Maybe it was prompted by a blogpost by fellow Broad, Hunter Liguore, of Sword and Saga Press. Her article, The Fear of Writing struck a chord within me. It begins as an essay discussing the various reasons people don’t allow themselves to write, but morphs into a strategic plan for getting writing done. For folks who are already writing, but (perhaps) lament their lack of time or discipline, the tail-end of Hunter’s post is where the real meat is.

I’ve always advocated using little bits of “found time” to get writing tasks done, but Hunter goes so far as to suggest stealing time from other activities in order to gain a large block of time you can devote to your writing. It’s a different way of looking at things, and makes a lot of sense.

And it all starts with a making a list. Hunter refers to it as a “writing actions” list, but in my mind, it’s a to-do list. When you wake in the morning, you should plot out all the writing items you want to accomplish during the day. For example, this might be a typical list for me:

  1. Write 500 words.
  2. Plot chapter 2.
  3. Research five possible agents.
  4. Draft a query letter.
  5. Find a market for a completed short story.
  6. Edit a previous chapter.

Once you know what you need to accomplish, start considering what you can do during the day (at work or between classes or kids’ naptimes) in order to leave you more time for the most important tasks. I call it using “found time,” Hunter calls it stealing. Call it what you want, it’s often all that’s needed for added productivity.

For instance, I have a clipboard filled with blank paper in the car. While I’m waiting at a stoplight, I usually plot out a scene, write 30 – 50 words or jot down some ideas for a story. You can do the same while standing in line at the bank or waiting in line at the local coffee shop.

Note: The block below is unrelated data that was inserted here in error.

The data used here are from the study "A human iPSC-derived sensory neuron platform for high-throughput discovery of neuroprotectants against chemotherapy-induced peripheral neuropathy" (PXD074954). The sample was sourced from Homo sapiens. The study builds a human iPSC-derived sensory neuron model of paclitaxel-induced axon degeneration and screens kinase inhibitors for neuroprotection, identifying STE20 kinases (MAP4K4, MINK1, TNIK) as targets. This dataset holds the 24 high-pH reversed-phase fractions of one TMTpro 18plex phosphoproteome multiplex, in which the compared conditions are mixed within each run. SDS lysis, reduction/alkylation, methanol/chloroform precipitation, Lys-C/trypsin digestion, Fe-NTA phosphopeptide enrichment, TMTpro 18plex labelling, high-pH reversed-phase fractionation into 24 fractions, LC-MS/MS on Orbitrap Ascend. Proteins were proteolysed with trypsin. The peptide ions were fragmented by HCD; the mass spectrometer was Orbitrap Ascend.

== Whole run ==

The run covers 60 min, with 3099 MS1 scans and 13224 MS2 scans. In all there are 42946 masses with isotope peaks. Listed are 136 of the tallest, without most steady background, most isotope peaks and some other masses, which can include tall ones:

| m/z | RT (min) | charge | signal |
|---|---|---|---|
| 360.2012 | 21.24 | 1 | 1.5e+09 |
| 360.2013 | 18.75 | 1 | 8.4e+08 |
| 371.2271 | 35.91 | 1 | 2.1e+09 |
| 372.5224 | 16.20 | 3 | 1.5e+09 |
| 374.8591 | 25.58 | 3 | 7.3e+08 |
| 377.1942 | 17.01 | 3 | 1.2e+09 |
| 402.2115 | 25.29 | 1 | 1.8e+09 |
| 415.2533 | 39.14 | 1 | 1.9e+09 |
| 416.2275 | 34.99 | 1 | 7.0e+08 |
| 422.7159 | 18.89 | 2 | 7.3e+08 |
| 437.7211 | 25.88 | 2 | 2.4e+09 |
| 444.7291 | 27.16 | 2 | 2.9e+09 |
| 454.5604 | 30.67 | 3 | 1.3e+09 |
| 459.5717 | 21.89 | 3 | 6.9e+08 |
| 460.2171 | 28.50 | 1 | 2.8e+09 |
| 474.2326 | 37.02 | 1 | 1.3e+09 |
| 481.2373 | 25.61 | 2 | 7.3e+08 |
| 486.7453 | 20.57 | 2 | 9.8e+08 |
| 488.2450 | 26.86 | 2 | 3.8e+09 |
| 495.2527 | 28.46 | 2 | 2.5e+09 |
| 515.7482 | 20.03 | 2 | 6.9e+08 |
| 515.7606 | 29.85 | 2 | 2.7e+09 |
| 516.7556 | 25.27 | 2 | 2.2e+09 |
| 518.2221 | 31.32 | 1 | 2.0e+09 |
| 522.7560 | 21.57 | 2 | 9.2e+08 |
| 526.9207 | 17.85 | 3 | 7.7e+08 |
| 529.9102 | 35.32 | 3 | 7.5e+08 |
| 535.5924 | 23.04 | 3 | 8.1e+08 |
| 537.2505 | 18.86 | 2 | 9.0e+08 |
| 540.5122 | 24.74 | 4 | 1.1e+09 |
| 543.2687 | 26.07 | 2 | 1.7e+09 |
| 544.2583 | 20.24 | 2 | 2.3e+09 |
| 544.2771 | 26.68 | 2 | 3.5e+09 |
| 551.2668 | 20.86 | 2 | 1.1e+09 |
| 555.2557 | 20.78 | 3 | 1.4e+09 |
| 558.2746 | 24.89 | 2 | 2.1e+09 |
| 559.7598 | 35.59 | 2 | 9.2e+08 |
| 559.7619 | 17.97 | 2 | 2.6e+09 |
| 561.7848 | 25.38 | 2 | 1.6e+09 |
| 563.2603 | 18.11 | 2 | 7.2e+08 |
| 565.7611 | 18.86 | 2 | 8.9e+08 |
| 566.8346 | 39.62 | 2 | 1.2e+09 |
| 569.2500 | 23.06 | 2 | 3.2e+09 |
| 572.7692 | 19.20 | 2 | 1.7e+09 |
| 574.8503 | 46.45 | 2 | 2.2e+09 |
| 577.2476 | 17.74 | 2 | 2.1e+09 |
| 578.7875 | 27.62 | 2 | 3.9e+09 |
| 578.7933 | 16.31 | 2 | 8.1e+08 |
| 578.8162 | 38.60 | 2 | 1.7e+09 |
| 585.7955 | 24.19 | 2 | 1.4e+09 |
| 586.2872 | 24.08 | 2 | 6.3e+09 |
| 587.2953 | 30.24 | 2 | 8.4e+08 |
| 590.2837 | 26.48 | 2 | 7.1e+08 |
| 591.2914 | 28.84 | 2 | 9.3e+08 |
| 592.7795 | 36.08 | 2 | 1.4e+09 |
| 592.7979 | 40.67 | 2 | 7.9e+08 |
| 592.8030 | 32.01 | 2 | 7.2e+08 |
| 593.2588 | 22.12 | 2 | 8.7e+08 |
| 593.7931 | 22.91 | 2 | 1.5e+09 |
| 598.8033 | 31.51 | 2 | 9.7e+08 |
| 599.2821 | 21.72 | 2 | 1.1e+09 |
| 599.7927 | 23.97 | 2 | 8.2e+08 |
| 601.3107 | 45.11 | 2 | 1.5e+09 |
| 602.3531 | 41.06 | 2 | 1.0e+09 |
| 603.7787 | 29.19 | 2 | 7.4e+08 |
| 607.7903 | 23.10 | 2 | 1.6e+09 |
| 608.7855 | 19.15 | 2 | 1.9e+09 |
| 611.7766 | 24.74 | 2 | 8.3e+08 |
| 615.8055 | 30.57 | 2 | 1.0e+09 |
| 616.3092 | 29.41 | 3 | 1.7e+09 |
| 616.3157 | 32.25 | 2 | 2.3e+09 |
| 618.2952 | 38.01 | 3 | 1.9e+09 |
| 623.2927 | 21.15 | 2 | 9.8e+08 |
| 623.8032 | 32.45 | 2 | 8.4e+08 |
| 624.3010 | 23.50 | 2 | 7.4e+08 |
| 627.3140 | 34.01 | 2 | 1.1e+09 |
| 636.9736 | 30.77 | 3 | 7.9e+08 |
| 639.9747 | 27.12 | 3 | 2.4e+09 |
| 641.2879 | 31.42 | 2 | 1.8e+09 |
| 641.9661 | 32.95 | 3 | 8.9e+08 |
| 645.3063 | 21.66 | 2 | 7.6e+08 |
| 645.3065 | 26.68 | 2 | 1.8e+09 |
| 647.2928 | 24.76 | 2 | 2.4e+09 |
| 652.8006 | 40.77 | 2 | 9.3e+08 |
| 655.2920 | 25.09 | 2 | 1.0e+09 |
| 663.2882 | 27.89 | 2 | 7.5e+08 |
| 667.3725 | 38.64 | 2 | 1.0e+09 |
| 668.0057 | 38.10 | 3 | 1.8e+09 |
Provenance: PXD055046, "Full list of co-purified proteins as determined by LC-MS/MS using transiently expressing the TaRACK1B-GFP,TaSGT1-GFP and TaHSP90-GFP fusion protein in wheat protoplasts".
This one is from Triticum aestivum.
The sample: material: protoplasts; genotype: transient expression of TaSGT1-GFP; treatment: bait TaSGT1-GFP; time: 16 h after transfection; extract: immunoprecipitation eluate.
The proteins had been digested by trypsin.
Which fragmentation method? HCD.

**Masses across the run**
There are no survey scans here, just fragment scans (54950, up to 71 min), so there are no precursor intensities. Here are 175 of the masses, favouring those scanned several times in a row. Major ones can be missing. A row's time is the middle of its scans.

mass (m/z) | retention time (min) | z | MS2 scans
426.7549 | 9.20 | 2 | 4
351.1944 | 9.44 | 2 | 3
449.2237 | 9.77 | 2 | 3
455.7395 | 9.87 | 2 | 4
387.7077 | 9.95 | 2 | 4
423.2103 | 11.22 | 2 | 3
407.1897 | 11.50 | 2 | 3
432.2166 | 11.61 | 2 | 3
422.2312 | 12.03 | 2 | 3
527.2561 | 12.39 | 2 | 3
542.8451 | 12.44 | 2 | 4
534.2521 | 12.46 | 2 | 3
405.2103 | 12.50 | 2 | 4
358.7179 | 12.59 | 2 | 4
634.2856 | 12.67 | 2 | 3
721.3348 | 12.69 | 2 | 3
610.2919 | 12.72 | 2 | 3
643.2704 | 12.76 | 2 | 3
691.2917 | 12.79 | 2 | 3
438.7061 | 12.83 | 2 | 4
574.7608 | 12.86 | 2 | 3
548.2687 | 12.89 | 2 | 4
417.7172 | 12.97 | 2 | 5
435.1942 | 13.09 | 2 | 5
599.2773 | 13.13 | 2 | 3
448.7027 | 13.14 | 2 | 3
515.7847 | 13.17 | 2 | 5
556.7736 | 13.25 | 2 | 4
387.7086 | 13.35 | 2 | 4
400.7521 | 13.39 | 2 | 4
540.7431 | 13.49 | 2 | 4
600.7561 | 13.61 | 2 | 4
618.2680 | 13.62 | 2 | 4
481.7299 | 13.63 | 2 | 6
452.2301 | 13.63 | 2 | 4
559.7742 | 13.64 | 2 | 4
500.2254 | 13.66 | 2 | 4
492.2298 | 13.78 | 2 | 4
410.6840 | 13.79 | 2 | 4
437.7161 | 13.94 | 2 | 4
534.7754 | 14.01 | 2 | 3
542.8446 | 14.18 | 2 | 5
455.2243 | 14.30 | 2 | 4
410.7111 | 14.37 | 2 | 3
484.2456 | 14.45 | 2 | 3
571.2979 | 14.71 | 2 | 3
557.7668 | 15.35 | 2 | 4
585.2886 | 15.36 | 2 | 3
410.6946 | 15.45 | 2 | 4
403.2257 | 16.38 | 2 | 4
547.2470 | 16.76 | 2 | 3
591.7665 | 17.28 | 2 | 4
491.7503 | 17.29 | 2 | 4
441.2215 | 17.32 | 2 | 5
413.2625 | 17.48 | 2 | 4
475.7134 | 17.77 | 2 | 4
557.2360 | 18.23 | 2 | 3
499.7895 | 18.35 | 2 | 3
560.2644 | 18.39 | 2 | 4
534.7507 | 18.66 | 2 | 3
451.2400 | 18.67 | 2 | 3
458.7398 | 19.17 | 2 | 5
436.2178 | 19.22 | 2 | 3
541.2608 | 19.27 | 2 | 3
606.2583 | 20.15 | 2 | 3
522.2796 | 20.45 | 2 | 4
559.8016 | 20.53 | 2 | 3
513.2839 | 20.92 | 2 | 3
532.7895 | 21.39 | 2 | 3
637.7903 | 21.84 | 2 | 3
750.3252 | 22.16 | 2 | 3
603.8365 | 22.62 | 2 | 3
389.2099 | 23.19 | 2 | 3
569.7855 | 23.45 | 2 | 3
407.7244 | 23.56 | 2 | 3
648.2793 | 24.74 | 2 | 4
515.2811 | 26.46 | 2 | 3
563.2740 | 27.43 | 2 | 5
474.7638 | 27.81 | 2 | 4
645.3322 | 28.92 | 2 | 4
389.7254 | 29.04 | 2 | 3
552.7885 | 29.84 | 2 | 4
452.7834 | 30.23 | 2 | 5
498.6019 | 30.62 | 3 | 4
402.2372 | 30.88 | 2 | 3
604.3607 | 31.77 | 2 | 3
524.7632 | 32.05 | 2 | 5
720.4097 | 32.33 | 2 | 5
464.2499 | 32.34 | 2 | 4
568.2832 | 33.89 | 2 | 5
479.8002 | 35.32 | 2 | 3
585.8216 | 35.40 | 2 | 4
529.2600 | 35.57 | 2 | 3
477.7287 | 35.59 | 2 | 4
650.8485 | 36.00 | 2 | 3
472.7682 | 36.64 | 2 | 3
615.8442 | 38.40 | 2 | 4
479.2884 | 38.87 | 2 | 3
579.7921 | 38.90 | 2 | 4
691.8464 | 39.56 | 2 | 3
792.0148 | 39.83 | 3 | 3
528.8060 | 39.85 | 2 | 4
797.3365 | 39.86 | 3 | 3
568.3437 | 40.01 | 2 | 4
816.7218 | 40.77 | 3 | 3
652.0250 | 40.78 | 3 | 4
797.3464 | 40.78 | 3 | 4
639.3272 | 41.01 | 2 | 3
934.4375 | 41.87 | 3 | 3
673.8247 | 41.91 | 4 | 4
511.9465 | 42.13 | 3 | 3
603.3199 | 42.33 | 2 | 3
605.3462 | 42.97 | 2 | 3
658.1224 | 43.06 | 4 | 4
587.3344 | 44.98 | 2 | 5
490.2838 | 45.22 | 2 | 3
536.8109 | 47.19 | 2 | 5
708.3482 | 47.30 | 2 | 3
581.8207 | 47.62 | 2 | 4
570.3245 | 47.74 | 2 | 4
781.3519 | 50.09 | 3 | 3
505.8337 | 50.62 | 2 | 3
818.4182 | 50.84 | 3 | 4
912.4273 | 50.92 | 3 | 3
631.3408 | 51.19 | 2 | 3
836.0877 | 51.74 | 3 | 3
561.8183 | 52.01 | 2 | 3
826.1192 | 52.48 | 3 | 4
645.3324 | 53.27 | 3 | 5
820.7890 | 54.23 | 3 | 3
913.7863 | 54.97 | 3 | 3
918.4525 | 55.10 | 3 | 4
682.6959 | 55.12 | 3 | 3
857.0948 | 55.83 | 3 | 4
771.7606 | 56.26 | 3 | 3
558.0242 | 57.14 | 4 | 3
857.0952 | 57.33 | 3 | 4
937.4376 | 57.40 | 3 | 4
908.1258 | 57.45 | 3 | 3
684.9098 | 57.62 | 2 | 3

Instead of using these “found bits,” Hunter suggests using time you may have devoted to another task. Say your morning routine takes an hour. Can you shave off 15 minutes by altering it? Use the time to plot a scene or return emails (so you won’t have to do it later and cut into your writing) or do your evening chores with that morning block of time, thus freeing it later for writing.

Hunter offers other good suggestions, and has written an oath you can take to commit more time to your writing. (Is taking an oath to silly? Perhaps you won’t feel obliged to honor it, even to yourself. But, you could print it out and leave it in strategic places around the house to remind others not to bother you while you’re writing.)

I keep a running to do list of writing items, but I like Hunter’s targeted approach. With this change of the season, I’m going to give it a try.